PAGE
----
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Most Recent Customer Reviews
5.0 out of 5 stars Brilliant story
A dazzling silver screen adaptation of one of my all time favorite books. A must have for Maugham collectors.
Published 2 months ago by PB Kolleri
5.0 out of 5 stars Sanders/Marshall...
two of my favorites! For classic movie fans; this movie is a total must. If you like George Sanders and his accent and looks; and being a total jerk! Which he was so great at! Read more
Published 16 months ago by Kel Michaels Mantell
4.0 out of 5 stars UNIQUE!!!!!
Overall, the print quality is good although it could use some restoration. Everything seems fine, then you come to what seems like the inevitable splice during dialogue which... Read more
Published 21 months ago by larryj1
5.0 out of 5 stars George Sanders in his prime--what more can you ask for?
Too bad the TV version starring Larry O. is not available on DVD for comparison/contrast of the scripts. But if memory serves . . . Read more
Published 22 months ago by Jim Richardson
2.0 out of 5 stars Barely a two
What a mess of a film. For the first hour or so we learn that that the painter was an amoral scoundrel, leaving his family and others because he wants to be alone and paint. Read more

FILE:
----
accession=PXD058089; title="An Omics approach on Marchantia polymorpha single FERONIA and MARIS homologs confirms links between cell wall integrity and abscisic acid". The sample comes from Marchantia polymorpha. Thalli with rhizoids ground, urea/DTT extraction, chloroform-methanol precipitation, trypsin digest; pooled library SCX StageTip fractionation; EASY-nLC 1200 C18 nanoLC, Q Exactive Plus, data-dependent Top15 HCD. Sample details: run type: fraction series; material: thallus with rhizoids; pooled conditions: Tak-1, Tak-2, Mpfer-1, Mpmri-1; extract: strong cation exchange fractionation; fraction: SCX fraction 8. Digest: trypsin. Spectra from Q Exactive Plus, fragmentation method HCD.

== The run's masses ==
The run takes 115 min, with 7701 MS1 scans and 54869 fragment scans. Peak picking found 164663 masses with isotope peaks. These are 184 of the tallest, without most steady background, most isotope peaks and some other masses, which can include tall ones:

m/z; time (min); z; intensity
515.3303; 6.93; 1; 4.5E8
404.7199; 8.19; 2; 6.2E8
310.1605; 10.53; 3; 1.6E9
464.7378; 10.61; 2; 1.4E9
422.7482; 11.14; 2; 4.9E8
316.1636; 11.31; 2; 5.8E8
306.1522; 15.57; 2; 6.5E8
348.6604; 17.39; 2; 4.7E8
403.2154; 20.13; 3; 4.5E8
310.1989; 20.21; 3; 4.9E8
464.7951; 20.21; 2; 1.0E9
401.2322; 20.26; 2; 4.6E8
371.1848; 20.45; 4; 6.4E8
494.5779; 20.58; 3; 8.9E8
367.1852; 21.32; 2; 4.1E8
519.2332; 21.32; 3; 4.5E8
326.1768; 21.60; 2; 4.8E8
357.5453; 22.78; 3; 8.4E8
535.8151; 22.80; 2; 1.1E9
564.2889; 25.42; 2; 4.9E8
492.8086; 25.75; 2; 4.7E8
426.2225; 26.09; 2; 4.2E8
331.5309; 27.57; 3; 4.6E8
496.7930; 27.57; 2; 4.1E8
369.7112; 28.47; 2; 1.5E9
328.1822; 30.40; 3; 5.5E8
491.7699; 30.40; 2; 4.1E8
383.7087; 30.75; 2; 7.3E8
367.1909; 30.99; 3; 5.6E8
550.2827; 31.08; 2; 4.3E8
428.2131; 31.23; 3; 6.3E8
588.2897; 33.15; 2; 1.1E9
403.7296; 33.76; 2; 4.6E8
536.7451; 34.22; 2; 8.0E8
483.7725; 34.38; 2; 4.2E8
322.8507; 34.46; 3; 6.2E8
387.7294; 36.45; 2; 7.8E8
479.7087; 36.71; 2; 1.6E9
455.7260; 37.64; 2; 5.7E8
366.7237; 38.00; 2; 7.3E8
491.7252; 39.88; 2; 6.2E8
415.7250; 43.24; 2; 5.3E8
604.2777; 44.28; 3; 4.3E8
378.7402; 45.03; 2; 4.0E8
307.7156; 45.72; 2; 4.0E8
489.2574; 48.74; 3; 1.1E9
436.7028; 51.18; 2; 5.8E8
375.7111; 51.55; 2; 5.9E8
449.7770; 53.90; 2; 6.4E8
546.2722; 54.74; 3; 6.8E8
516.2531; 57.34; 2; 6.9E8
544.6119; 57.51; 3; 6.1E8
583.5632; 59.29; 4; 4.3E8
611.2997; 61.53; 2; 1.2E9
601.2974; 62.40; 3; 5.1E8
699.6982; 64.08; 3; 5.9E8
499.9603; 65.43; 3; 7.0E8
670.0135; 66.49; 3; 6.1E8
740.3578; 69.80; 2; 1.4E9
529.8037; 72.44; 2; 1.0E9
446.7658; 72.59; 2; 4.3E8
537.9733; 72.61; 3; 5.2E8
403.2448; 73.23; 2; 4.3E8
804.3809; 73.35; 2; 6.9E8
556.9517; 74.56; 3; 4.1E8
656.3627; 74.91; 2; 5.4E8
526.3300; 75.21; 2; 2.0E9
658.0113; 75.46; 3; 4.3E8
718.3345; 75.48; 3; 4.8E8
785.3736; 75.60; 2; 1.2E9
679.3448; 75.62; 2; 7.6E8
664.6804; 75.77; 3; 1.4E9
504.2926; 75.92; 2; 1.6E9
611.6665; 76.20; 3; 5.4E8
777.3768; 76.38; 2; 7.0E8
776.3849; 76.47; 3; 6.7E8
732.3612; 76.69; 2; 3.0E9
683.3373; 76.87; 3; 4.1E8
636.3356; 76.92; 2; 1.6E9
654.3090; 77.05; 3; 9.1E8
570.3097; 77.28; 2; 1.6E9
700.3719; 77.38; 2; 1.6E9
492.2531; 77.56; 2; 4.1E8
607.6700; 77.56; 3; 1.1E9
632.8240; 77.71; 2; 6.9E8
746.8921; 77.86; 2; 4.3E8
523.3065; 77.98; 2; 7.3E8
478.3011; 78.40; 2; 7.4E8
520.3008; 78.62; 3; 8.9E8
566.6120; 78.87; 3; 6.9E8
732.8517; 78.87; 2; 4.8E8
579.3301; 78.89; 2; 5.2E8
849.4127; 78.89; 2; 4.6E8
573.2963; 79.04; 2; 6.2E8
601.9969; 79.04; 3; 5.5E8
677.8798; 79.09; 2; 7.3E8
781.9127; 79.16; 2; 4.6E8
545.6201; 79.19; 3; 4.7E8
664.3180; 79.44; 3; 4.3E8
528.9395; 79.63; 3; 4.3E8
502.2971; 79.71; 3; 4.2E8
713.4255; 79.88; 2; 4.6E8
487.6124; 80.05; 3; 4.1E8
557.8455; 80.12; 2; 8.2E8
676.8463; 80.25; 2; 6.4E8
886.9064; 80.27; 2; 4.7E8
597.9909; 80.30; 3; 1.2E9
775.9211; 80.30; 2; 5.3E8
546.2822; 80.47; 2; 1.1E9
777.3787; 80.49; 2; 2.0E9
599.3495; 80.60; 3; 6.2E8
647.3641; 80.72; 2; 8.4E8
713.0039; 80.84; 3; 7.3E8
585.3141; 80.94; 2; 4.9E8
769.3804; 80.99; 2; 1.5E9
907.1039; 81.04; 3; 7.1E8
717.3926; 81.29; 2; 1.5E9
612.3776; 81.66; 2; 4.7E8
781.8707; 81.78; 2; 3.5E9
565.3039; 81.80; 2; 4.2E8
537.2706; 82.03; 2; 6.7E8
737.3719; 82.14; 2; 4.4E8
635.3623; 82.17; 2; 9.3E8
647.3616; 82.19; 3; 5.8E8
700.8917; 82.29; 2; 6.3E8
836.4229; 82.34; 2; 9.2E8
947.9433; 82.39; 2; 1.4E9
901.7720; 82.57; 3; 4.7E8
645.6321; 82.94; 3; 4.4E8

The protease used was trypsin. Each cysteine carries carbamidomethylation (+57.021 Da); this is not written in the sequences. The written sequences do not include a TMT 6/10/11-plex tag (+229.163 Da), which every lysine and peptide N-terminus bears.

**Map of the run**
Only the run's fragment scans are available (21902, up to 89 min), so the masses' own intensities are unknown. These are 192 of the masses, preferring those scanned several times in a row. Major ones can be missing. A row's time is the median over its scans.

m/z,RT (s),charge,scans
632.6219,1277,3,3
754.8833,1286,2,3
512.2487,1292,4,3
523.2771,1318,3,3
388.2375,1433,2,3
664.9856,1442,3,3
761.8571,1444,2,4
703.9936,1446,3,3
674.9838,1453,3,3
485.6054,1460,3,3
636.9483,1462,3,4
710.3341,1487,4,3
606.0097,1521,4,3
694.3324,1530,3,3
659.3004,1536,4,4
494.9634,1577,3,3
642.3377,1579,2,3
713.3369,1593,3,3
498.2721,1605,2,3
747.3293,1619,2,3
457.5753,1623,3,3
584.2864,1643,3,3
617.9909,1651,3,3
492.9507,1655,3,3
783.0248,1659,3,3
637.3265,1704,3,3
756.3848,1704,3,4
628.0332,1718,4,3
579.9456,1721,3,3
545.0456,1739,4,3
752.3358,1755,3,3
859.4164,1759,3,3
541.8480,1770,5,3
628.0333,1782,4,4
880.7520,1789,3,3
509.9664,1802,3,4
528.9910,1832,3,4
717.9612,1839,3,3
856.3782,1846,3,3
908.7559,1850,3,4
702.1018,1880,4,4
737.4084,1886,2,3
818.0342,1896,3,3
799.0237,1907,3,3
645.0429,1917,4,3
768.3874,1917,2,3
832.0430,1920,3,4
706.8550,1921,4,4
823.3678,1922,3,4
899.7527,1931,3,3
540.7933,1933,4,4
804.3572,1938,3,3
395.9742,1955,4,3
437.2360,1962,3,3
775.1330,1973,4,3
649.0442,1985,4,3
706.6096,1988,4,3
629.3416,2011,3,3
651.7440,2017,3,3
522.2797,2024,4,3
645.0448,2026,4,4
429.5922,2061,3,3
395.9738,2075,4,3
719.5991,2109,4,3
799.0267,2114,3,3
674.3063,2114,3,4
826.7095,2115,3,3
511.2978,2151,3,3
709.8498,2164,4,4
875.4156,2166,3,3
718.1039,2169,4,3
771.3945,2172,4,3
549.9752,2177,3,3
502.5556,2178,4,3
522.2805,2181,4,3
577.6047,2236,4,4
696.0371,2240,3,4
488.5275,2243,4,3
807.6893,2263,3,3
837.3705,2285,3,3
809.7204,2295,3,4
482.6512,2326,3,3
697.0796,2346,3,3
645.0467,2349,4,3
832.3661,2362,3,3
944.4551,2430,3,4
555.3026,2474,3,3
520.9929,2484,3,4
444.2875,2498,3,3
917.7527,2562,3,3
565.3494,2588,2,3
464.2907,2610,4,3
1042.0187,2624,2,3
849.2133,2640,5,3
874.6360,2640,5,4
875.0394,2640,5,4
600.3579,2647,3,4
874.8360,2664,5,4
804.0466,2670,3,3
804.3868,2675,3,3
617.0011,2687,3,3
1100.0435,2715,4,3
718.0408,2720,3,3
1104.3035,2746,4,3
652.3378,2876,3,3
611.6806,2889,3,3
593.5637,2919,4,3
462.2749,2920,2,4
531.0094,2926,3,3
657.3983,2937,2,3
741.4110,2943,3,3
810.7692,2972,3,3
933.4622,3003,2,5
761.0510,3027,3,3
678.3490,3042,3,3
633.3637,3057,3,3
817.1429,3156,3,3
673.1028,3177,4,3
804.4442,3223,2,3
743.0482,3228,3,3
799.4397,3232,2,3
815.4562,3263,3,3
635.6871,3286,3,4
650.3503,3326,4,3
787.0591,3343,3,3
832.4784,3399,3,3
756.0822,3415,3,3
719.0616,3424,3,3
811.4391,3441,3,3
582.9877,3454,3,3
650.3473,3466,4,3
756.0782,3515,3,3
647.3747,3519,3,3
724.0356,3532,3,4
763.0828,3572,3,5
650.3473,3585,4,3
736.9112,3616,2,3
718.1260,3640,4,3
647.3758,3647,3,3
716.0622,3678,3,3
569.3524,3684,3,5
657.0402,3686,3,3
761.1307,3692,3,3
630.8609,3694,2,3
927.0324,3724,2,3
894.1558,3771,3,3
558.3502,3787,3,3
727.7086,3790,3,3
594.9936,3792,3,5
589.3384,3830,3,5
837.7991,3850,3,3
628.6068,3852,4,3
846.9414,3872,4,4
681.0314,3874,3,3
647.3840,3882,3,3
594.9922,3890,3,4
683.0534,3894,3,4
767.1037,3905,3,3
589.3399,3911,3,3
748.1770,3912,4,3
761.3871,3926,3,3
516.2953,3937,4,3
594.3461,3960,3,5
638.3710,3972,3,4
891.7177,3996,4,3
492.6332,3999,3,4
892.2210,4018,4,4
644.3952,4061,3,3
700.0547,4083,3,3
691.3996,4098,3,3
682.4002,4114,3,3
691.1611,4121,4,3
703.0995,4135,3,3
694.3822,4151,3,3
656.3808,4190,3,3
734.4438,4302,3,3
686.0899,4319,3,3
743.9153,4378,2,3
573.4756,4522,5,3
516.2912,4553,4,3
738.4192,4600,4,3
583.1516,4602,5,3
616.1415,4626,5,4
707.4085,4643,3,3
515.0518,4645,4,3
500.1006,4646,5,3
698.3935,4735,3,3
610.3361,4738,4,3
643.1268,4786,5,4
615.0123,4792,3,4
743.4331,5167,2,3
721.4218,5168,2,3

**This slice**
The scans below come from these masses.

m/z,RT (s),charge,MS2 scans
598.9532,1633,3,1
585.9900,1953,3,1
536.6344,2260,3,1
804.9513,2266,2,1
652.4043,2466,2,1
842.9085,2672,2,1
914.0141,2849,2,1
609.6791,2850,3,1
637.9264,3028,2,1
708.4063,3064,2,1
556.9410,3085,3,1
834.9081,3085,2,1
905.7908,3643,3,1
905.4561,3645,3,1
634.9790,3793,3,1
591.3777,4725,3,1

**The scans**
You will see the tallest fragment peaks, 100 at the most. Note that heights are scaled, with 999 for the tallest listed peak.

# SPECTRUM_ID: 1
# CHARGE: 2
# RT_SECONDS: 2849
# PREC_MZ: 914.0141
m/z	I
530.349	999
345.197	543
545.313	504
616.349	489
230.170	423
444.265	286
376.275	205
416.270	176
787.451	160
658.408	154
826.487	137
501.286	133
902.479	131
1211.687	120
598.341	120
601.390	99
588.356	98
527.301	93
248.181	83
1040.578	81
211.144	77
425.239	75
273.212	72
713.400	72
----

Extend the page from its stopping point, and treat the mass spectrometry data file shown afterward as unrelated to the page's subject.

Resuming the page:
Published on May 5, 2012 by C.A. Arthur
3.0 out of 5 stars A moon for the misbegotten
The last review of this DVD was posted in June 2009. It is a superb piece of work that is balanced, erudite, and arrives at a proper evaluation of this movie. Read more
Published on February 7, 2012 by David M. Goldberg
4.0 out of 5 stars Fairly accurate portrayal...
...of perhaps history's greatest novel.

I first read the book many years ago and fell in love with it. Read more
Published on December 1, 2008 by Amazon Customer
5.0 out of 5 stars The Moon and Sixpence DVD
Really excellent quality! This is a really rare film, not available for rental even. I have looked for years but always read someone else's review stating that "The color version... Read more
Published on June 18, 2008 by Patricia M. Moore
3.0 out of 5 stars Great Movie,pity about the last reel!
As a previous reviewer,A.Andersen,said:where is the missing last reel in color?..when orginally shown this looked terrific on the screen. Read more
Published on May 29, 2006 by H. G. Ward
5.0 out of 5 stars It's Hot & The Colors Are Clear
George Sanders is my favorite old time movie actor. Not only did he slap Anne Baxter's evil Eve in the face in All About Eve with authority, he knew how to put a woman "in her... Read more
Published on April 18, 2006 by cvairag